DirajRobinson
DirajRobinson like.author.displayName 1 Like

I  truly dont uderstand the thoughts of some people welfare, social securiy, human services are not the high percentage of the budge. The high percentage is The House, whch is Congress. Our taxes go to their constant raises, Their Social Security Retirement which is 100 % of their highest salary. Their perfect medical that pays for them and their family. Their travel expenses. Their unlimited credit card for extravagant meals and hotel accommandations. Their fabulous 4x4's and hgh mainteance cars. Their business attire. All compliments of us taxpayers. Now after we have paid taxes all thru our life for them they want to cut Social Security for the elderly. Do we get a fabulous health plan when we retire like Congress, do we get 100 % of our salary  for socal security. It's time for the Republican House to stop looking at our pockets and look at what they can do to cut their pockets. How about Congress follow the same laws they put on us.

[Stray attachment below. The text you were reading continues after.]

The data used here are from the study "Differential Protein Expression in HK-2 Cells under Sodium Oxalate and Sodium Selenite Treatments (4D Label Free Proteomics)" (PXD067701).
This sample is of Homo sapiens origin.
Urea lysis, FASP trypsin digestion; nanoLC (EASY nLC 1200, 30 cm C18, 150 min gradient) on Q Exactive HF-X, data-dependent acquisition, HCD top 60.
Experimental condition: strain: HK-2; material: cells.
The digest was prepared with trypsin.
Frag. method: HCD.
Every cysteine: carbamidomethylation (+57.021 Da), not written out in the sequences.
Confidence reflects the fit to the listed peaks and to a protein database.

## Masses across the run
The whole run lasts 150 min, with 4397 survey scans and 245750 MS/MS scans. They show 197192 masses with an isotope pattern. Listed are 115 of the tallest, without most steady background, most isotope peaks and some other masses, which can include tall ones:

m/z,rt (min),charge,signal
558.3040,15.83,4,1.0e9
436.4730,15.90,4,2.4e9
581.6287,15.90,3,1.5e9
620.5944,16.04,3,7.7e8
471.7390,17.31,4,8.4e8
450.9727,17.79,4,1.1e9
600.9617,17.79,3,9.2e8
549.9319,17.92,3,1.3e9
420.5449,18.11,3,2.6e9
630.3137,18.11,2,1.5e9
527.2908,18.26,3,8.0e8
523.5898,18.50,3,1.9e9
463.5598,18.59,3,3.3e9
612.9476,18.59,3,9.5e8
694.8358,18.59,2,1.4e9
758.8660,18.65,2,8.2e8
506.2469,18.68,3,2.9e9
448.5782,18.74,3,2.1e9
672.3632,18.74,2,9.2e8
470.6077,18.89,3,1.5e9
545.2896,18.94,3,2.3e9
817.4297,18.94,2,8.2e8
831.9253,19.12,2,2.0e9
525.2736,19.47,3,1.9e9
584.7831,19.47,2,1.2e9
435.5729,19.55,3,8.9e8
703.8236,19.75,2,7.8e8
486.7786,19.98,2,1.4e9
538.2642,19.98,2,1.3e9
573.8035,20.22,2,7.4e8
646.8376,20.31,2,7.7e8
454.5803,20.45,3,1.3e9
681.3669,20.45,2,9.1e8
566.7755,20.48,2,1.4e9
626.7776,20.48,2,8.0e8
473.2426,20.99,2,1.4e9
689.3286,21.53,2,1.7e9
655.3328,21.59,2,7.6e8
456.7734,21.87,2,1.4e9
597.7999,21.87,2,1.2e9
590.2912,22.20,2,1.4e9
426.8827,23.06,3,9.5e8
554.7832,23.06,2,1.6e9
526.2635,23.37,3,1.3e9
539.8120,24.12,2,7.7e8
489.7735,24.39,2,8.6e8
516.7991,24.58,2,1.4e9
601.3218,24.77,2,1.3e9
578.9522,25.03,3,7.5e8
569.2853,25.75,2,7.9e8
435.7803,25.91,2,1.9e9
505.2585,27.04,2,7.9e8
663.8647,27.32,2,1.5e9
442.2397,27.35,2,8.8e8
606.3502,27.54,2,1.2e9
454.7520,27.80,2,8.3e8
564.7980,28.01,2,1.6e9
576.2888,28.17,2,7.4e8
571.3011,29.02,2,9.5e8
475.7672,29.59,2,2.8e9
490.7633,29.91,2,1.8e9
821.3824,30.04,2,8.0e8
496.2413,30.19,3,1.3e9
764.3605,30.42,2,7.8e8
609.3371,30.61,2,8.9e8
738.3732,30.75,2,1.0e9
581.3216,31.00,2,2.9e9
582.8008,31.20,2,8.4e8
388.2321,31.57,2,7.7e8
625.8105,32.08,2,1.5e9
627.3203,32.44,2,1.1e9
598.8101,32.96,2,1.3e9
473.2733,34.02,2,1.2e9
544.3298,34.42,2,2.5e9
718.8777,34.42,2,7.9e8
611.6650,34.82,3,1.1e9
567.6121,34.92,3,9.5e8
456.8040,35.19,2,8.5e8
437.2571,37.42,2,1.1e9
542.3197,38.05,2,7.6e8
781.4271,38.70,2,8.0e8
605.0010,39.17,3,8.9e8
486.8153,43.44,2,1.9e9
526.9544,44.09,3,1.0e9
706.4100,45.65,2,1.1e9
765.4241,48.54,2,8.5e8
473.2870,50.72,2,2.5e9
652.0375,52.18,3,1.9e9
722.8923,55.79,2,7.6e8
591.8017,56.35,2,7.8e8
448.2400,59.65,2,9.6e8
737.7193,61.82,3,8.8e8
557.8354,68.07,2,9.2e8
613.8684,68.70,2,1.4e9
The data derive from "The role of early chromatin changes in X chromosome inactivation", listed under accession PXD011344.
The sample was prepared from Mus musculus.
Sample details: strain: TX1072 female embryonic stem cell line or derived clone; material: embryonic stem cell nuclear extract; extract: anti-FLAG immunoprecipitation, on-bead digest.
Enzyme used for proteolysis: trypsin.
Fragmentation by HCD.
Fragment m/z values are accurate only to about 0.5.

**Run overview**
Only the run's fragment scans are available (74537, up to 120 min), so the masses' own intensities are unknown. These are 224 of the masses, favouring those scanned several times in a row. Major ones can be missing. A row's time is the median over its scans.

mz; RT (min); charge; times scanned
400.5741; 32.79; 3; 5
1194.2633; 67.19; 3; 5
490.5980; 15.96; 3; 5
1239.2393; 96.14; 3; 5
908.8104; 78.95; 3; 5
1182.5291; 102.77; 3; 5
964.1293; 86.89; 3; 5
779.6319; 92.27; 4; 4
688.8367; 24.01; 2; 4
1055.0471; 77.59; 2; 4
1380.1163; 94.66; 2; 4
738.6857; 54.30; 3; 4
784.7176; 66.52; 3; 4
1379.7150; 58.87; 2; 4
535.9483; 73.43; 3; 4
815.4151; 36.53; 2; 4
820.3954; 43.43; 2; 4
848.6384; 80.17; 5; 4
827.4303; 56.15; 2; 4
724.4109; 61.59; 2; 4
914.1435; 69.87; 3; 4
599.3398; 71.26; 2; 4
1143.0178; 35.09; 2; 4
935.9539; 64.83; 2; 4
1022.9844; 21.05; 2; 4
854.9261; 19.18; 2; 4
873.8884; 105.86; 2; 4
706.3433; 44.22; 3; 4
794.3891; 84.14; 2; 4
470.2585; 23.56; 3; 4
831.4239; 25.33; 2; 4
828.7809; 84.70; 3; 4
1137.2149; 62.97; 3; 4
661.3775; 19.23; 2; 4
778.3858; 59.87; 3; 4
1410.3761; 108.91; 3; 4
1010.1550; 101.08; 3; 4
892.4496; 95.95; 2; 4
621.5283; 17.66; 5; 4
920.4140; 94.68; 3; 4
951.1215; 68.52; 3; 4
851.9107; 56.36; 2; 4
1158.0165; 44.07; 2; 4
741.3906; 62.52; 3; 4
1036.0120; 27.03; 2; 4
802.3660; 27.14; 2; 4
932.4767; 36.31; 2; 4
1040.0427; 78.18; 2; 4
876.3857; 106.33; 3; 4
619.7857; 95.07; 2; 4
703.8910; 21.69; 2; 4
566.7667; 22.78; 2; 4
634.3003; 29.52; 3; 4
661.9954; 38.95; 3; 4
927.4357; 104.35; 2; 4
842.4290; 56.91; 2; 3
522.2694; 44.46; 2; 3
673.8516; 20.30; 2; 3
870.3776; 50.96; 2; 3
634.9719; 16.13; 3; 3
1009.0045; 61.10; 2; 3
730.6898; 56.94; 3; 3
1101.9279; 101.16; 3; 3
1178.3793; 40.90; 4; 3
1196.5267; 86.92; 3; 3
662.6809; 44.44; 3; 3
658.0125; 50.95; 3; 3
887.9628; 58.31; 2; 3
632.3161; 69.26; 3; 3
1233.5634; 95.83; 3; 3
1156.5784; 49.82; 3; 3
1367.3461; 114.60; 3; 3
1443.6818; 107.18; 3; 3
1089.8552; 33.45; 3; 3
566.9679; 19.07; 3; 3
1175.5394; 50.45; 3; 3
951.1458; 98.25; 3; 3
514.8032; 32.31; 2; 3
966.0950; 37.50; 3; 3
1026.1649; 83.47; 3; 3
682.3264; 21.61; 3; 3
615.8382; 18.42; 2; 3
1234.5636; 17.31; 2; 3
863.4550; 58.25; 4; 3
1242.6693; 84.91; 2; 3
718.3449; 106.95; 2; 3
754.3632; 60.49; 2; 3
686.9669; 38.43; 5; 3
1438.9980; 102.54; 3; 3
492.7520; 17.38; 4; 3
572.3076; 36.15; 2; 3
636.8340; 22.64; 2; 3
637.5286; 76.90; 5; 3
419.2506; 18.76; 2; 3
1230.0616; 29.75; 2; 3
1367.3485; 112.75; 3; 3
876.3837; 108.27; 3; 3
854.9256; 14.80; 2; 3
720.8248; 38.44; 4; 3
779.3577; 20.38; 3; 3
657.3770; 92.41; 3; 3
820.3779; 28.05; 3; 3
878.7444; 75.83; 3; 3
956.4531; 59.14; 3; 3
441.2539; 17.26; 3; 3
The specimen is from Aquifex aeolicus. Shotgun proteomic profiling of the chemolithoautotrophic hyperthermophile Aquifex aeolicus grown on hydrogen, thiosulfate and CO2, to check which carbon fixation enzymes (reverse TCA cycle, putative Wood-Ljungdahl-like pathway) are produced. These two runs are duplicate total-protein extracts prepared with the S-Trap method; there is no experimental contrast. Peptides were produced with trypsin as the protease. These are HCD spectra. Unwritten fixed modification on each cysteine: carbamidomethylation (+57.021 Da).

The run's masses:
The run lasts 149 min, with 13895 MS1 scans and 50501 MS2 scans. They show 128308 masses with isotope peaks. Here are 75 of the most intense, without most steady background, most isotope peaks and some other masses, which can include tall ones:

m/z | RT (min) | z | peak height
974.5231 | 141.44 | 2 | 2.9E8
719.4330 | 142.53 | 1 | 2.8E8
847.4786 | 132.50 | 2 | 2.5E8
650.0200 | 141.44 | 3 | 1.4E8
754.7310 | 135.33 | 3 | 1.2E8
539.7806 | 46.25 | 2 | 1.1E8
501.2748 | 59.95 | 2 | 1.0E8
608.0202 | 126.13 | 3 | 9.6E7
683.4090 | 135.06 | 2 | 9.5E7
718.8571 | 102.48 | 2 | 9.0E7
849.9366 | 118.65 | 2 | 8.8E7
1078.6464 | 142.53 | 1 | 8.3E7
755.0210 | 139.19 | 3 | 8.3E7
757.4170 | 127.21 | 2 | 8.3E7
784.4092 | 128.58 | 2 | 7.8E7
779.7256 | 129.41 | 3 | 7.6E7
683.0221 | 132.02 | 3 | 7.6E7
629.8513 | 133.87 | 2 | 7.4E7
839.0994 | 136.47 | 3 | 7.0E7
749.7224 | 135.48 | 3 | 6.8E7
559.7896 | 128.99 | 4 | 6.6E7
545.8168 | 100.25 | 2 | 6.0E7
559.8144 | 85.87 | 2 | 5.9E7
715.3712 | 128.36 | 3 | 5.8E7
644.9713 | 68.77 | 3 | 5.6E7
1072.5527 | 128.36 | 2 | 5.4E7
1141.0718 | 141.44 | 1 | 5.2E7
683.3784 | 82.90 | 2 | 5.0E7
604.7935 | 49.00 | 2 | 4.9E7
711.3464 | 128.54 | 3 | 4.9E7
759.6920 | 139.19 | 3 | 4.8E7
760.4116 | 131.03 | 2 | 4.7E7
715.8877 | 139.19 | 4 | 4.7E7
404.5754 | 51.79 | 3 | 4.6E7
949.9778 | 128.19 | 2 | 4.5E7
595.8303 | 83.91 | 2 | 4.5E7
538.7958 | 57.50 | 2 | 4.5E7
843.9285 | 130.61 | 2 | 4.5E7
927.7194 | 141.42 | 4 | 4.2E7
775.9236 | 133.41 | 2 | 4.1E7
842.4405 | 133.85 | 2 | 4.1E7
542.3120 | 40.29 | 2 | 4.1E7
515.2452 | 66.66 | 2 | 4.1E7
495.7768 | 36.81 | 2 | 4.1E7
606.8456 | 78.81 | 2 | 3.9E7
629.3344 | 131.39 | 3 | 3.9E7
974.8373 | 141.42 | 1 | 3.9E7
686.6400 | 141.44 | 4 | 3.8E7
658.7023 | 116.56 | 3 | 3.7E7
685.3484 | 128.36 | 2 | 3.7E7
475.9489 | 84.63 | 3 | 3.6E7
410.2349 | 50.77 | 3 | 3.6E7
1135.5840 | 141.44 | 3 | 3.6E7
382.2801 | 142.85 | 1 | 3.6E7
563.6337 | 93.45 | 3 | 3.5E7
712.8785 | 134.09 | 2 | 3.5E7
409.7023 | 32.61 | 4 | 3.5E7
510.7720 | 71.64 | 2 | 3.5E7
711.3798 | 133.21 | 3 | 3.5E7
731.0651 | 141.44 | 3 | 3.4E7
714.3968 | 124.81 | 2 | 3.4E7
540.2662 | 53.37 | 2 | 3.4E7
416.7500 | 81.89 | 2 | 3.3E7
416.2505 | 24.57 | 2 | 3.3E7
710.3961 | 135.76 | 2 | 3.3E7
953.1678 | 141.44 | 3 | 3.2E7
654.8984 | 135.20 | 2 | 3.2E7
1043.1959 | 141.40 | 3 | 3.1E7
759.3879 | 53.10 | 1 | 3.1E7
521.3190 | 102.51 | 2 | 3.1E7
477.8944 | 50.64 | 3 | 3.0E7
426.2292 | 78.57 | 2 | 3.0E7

pughce
pughce

Unfortunately for Republicans, many Americans are mildly curious of this boogeyman the "Fiscal Cliff". Republicans have eroded the trust that people have with them - it is getting very transparent for us to recognize when we are being manipulated.

An additional thought to add is that potentially keeping taxes low may not be the only way for Americans to continue to enjoy their quality of life. -"The rising tide lifts all boats"...

Oh, and nice tactic attempting to befriend the reader - "folks like us", ha!

MarcusTaylor
MarcusTaylor

This commentary is nonsense. We can cut our military spending IN-HALF ... and still spend 3 times more than our nearest competitor "China".  Further, Republican President Ronald Reagan raised Taxes 11 times and then signed into law "The Tax Equity and Fiscal Responsibility Act of 1982", THE BIGGEST TAX INCREASE IN THE HISTORY OF THE UNITED STATES!